- These results are provisional and subject to revision.
- These statistics refer to infections reported in the community, by which we mean private households. These figures exclude infections reported in hospitals, care homes or other institutional settings.
- Predicted likelihood calculated using a logistic regression model controlling for: age, sex, region, ethnicity, household size, multigenerational household status, index of multiple deprivation, occupation, face coverings, work from home, and in those not working from home, ease of ability to socially distance in the workplace.
- Some occupation names have been shortened. Full names are included in the data download.
Download the data
While these differences are relatively small, after adjusting for differences across occupations in the ability to distance socially in the workplace, and to work from home, there was statistical evidence of a difference in the likelihood of testing positive for COVID-19 between some occupations (74 of 300 possible differences).
Strong, limited and no evidence of a difference between occupations adjusting for these factors is shown in the accompanying datasets. The tables in these datasets show that for the majority of comparisons, there is no difference in the risk of testing positive for COVID-19. However, groupings of some occupations are similar in their likelihoods of people testing positive.
Statistical pairwise tests have been used to determine strong (p is less than or equal to 0.01) and limited (p is less than or equal to 0.05) evidence of differences between occupations. This testing is a more robust method than comparing overlapping confidence intervals of the estimated probabilities and has produced a continuum of statistical evidence, from strongest to weakest.
This continuum of strength of evidence across all 25 occupational categories can be seen in Figure 2 and in Table 2b in the accompanying datasets. The testing shows the distinction where stronger evidence of difference can be seen and where the evidence is less statistically strong. It is important to note that despite the difference in evidential power, the range between all occupation groups remains small, therefore the degree of overlap between occupational groups is high. It should be noted that in Figure 2 the upper half of the matrix is the mirror image of the lower half.
Figure 2: The majority of comparisons between occupations show no difference in their likelihood of testing positive
Strength of the likelihood of testing positive for the coronavirus (COVID-19) by occupation, adjusting for work location and ability to social distance, 1 September 2020 to 7 January 2021, England
Source: Office for National Statistics – Coronavirus (COVID-19) Infection Survey
Download this image Figure 2: The majority of comparisons between occupations show no difference in their likelihood of testing positive.png (167.4 kB)
- Predicted likelihood calculated using a logistic regression model controlling for age, sex, region, ethnicity, household size, multigenerational household status, index of multiple deprivation, occupation, face coverings, work from home, and in those not working from home, ease of ability to socially distance in the workplace.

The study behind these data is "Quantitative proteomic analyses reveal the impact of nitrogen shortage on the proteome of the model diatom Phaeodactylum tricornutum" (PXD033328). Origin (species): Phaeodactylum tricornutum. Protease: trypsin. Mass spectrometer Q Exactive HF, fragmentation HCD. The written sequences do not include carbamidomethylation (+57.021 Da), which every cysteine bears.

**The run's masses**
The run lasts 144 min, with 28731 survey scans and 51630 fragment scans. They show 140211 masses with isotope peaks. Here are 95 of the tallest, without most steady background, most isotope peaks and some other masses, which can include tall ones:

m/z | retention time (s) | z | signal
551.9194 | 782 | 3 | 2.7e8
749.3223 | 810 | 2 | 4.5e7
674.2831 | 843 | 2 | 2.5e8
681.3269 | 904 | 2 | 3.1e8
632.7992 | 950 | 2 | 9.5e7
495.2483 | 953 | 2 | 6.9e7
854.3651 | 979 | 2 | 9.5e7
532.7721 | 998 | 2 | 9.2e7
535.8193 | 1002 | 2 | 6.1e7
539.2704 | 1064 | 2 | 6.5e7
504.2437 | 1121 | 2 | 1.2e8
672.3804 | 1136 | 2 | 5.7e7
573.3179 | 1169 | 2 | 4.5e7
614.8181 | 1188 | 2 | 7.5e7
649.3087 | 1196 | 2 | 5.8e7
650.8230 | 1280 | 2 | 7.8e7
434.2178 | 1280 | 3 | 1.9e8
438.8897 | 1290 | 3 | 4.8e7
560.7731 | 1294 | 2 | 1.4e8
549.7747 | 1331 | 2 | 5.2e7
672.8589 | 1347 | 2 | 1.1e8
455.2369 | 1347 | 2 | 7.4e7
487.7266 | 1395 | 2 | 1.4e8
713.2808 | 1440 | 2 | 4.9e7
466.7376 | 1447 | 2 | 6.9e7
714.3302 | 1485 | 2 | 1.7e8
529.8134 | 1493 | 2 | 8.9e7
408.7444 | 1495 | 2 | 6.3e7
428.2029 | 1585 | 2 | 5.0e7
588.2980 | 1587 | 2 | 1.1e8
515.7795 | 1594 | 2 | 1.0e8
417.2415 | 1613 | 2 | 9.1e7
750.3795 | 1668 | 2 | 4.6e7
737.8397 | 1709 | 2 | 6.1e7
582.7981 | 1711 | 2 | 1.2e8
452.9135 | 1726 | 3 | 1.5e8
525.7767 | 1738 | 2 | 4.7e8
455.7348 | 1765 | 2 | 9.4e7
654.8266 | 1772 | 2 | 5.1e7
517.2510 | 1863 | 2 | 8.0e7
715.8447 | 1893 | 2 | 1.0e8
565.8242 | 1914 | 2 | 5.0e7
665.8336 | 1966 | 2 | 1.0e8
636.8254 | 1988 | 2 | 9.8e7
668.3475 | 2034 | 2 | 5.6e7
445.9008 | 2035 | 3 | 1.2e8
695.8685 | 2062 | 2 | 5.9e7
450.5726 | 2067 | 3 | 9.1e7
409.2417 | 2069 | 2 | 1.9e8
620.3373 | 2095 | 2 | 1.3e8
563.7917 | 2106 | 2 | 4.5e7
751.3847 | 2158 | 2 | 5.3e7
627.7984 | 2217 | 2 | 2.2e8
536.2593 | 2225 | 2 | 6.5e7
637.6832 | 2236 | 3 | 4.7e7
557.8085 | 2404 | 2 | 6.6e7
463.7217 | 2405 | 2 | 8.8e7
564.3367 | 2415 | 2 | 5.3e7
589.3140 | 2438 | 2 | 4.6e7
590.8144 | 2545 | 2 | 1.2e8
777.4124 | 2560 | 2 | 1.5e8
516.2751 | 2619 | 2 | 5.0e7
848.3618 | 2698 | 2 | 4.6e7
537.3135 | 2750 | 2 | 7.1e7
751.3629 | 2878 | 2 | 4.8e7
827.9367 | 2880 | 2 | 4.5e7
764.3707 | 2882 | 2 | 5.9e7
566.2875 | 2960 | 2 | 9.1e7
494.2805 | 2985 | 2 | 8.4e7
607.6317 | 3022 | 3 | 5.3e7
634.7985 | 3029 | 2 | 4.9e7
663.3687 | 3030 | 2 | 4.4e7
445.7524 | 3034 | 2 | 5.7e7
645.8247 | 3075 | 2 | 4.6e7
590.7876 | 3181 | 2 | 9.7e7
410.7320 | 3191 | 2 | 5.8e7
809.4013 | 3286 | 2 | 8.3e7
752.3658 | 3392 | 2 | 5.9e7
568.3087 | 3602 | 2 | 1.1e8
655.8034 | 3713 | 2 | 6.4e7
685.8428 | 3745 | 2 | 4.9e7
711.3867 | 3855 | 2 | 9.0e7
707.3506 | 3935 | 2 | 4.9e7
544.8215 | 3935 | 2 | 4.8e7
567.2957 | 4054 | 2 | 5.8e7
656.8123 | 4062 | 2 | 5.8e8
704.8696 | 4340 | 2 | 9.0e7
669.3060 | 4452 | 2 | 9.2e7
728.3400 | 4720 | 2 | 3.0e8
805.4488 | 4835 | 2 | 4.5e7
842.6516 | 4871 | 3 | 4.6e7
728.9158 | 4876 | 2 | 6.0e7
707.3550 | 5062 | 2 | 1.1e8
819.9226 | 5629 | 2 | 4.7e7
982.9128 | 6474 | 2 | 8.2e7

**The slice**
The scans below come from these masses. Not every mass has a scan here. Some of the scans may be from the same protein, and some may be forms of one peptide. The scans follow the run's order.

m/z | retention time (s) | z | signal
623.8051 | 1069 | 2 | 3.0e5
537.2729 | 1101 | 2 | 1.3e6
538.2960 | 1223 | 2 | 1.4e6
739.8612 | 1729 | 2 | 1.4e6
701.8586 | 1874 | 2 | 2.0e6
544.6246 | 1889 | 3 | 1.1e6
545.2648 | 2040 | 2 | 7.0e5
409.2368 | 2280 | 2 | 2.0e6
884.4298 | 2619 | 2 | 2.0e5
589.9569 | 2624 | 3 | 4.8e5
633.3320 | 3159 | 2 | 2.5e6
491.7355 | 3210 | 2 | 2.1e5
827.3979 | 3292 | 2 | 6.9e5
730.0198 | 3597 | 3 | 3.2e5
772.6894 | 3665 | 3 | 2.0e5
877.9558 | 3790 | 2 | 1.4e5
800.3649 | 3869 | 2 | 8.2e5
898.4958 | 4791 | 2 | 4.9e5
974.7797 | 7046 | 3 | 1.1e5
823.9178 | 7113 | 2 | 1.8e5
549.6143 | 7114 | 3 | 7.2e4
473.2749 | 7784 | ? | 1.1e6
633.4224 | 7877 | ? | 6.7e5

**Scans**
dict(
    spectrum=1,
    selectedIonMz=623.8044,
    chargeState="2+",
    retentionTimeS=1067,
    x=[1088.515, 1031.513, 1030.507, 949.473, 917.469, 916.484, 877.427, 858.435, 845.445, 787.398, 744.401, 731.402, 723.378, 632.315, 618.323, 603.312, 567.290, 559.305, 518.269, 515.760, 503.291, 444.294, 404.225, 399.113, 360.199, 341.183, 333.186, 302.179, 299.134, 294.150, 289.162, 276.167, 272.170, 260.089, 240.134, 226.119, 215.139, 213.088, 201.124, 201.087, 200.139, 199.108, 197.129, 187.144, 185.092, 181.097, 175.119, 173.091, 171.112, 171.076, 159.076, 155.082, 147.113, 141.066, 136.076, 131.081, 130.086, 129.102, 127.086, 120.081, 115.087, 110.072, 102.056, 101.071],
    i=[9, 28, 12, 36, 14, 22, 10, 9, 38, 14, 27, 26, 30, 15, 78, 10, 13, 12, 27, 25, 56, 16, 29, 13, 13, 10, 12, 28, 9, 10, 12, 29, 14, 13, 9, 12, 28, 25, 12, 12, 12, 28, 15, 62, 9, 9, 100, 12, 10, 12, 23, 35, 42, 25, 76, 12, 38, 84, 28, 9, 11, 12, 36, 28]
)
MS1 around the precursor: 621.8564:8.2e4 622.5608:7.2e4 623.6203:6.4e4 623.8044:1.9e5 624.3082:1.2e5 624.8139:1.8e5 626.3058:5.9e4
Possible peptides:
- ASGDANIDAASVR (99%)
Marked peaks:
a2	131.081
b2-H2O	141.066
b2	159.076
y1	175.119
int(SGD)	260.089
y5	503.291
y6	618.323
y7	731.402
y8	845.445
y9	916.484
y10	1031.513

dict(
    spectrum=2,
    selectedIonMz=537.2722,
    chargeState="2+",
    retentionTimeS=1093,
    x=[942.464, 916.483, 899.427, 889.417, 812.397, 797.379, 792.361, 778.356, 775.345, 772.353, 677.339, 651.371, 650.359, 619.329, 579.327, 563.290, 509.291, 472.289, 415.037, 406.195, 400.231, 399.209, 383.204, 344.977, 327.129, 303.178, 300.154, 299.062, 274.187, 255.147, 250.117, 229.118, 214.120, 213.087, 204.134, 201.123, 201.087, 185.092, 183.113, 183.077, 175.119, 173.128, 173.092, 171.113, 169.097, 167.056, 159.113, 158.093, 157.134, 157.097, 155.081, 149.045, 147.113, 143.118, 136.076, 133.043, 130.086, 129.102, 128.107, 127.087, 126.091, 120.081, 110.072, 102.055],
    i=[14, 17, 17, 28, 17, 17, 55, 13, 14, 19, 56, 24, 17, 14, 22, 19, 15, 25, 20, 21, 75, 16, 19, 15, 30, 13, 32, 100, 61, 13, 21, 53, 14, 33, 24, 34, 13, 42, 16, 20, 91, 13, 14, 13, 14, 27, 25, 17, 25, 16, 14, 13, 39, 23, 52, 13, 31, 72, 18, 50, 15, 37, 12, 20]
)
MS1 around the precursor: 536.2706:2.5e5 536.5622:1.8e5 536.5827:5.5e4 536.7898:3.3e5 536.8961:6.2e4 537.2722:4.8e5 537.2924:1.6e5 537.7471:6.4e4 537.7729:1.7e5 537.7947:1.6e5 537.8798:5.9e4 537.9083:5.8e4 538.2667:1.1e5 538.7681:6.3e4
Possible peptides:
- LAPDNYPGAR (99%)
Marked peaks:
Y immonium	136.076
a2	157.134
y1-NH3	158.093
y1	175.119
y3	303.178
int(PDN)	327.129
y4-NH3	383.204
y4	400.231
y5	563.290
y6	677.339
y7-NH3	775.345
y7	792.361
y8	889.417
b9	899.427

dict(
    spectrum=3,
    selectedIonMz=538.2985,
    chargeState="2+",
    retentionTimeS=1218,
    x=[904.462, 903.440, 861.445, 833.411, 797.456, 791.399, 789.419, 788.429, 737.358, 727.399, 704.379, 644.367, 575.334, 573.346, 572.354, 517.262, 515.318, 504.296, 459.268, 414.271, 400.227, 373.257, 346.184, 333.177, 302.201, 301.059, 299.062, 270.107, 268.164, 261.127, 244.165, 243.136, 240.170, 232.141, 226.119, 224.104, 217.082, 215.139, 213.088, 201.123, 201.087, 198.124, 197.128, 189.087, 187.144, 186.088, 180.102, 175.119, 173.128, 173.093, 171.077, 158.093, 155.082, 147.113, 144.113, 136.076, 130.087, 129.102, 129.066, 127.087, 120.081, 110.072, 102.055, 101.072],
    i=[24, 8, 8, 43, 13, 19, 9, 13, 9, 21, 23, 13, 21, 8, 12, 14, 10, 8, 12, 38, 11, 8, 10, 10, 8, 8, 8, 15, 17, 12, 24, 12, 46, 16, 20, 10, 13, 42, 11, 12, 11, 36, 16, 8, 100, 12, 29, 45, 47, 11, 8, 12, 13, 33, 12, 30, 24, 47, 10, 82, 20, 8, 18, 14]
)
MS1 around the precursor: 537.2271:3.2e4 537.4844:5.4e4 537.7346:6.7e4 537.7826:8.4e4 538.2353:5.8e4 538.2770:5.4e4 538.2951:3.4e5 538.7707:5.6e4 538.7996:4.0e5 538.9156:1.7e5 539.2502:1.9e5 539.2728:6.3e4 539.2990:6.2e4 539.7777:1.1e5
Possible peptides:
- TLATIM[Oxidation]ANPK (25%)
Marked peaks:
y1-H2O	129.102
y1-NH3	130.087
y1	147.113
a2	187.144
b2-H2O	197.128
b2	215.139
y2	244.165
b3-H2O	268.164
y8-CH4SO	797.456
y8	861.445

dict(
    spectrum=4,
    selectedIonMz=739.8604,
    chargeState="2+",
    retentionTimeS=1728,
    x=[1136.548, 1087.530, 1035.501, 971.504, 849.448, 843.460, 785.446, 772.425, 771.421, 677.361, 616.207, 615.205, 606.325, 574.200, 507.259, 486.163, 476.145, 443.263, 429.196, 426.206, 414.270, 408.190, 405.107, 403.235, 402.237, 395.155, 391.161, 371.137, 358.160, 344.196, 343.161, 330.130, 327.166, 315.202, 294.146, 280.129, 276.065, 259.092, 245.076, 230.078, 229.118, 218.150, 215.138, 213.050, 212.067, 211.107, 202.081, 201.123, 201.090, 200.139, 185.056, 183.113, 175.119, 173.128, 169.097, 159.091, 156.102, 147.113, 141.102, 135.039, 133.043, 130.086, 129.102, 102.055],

- This table can be read each row at a time, taking the occupation indicated in the row and identifying from the columns how it compares to other occupations, for example people working in Caring personal service occupations have stronger evidence of a higher probability of testing positive for COVID-19 compared to health professionals, but there is no statistical evidence of a difference from those working in administrative occupations.
- This chart can be found in Table 2b of the accompanying dataset.
The majority of occupations emerged with a modelled probability of testing positive between 1 in 20 and 1 in 35; that is a 4.2% to 3.3% chance of positivity, which represents the probability of testing positive for COVID-19 over the time period. For nearly all occupations there is no statistical evidence of difference with at least 15 of the other 24 occupation groups. the 25 occupations, there is no statistical evidence of a difference with at least 15 of the other 24 occupations.
Within the continuum of results, the occupations towards the higher end of the range were: caring personal service occupations, protective service occupations, teaching and other education professionals, secretarial and related occupations, and other managers and proprietors.
These occupations had probabilities that were statistically significantly higher than some at the lower end but were not statistically significantly different to those in the middle of the range. Those occupations at the lower end of the range were: skilled agricultural and related trades; science, research, engineering and technology professionals; business, media and public service professionals; and textiles, printing and other skilled trades.
It is important to note that this probability is the probability of testing positive at some point in the study and is not necessarily generalisable to the current pandemic conditions. It does support other recent findings including Murti and others (2020, COVID-19 workplace outbreaks by industry sector and their associated household transmission, Ontario, Canada), that demonstrate the link between ease of social distancing and other NPIs and risk of acquiring COVID-19.
We have previously published analysis on the number of school workers, key workers and other professions in England who had COVID-19 from 2 September 2020 to 16 October 2020. This analysis did not find statistical evidence of a difference in the positivity rate between primary and secondary school teachers, other key workers and other professions.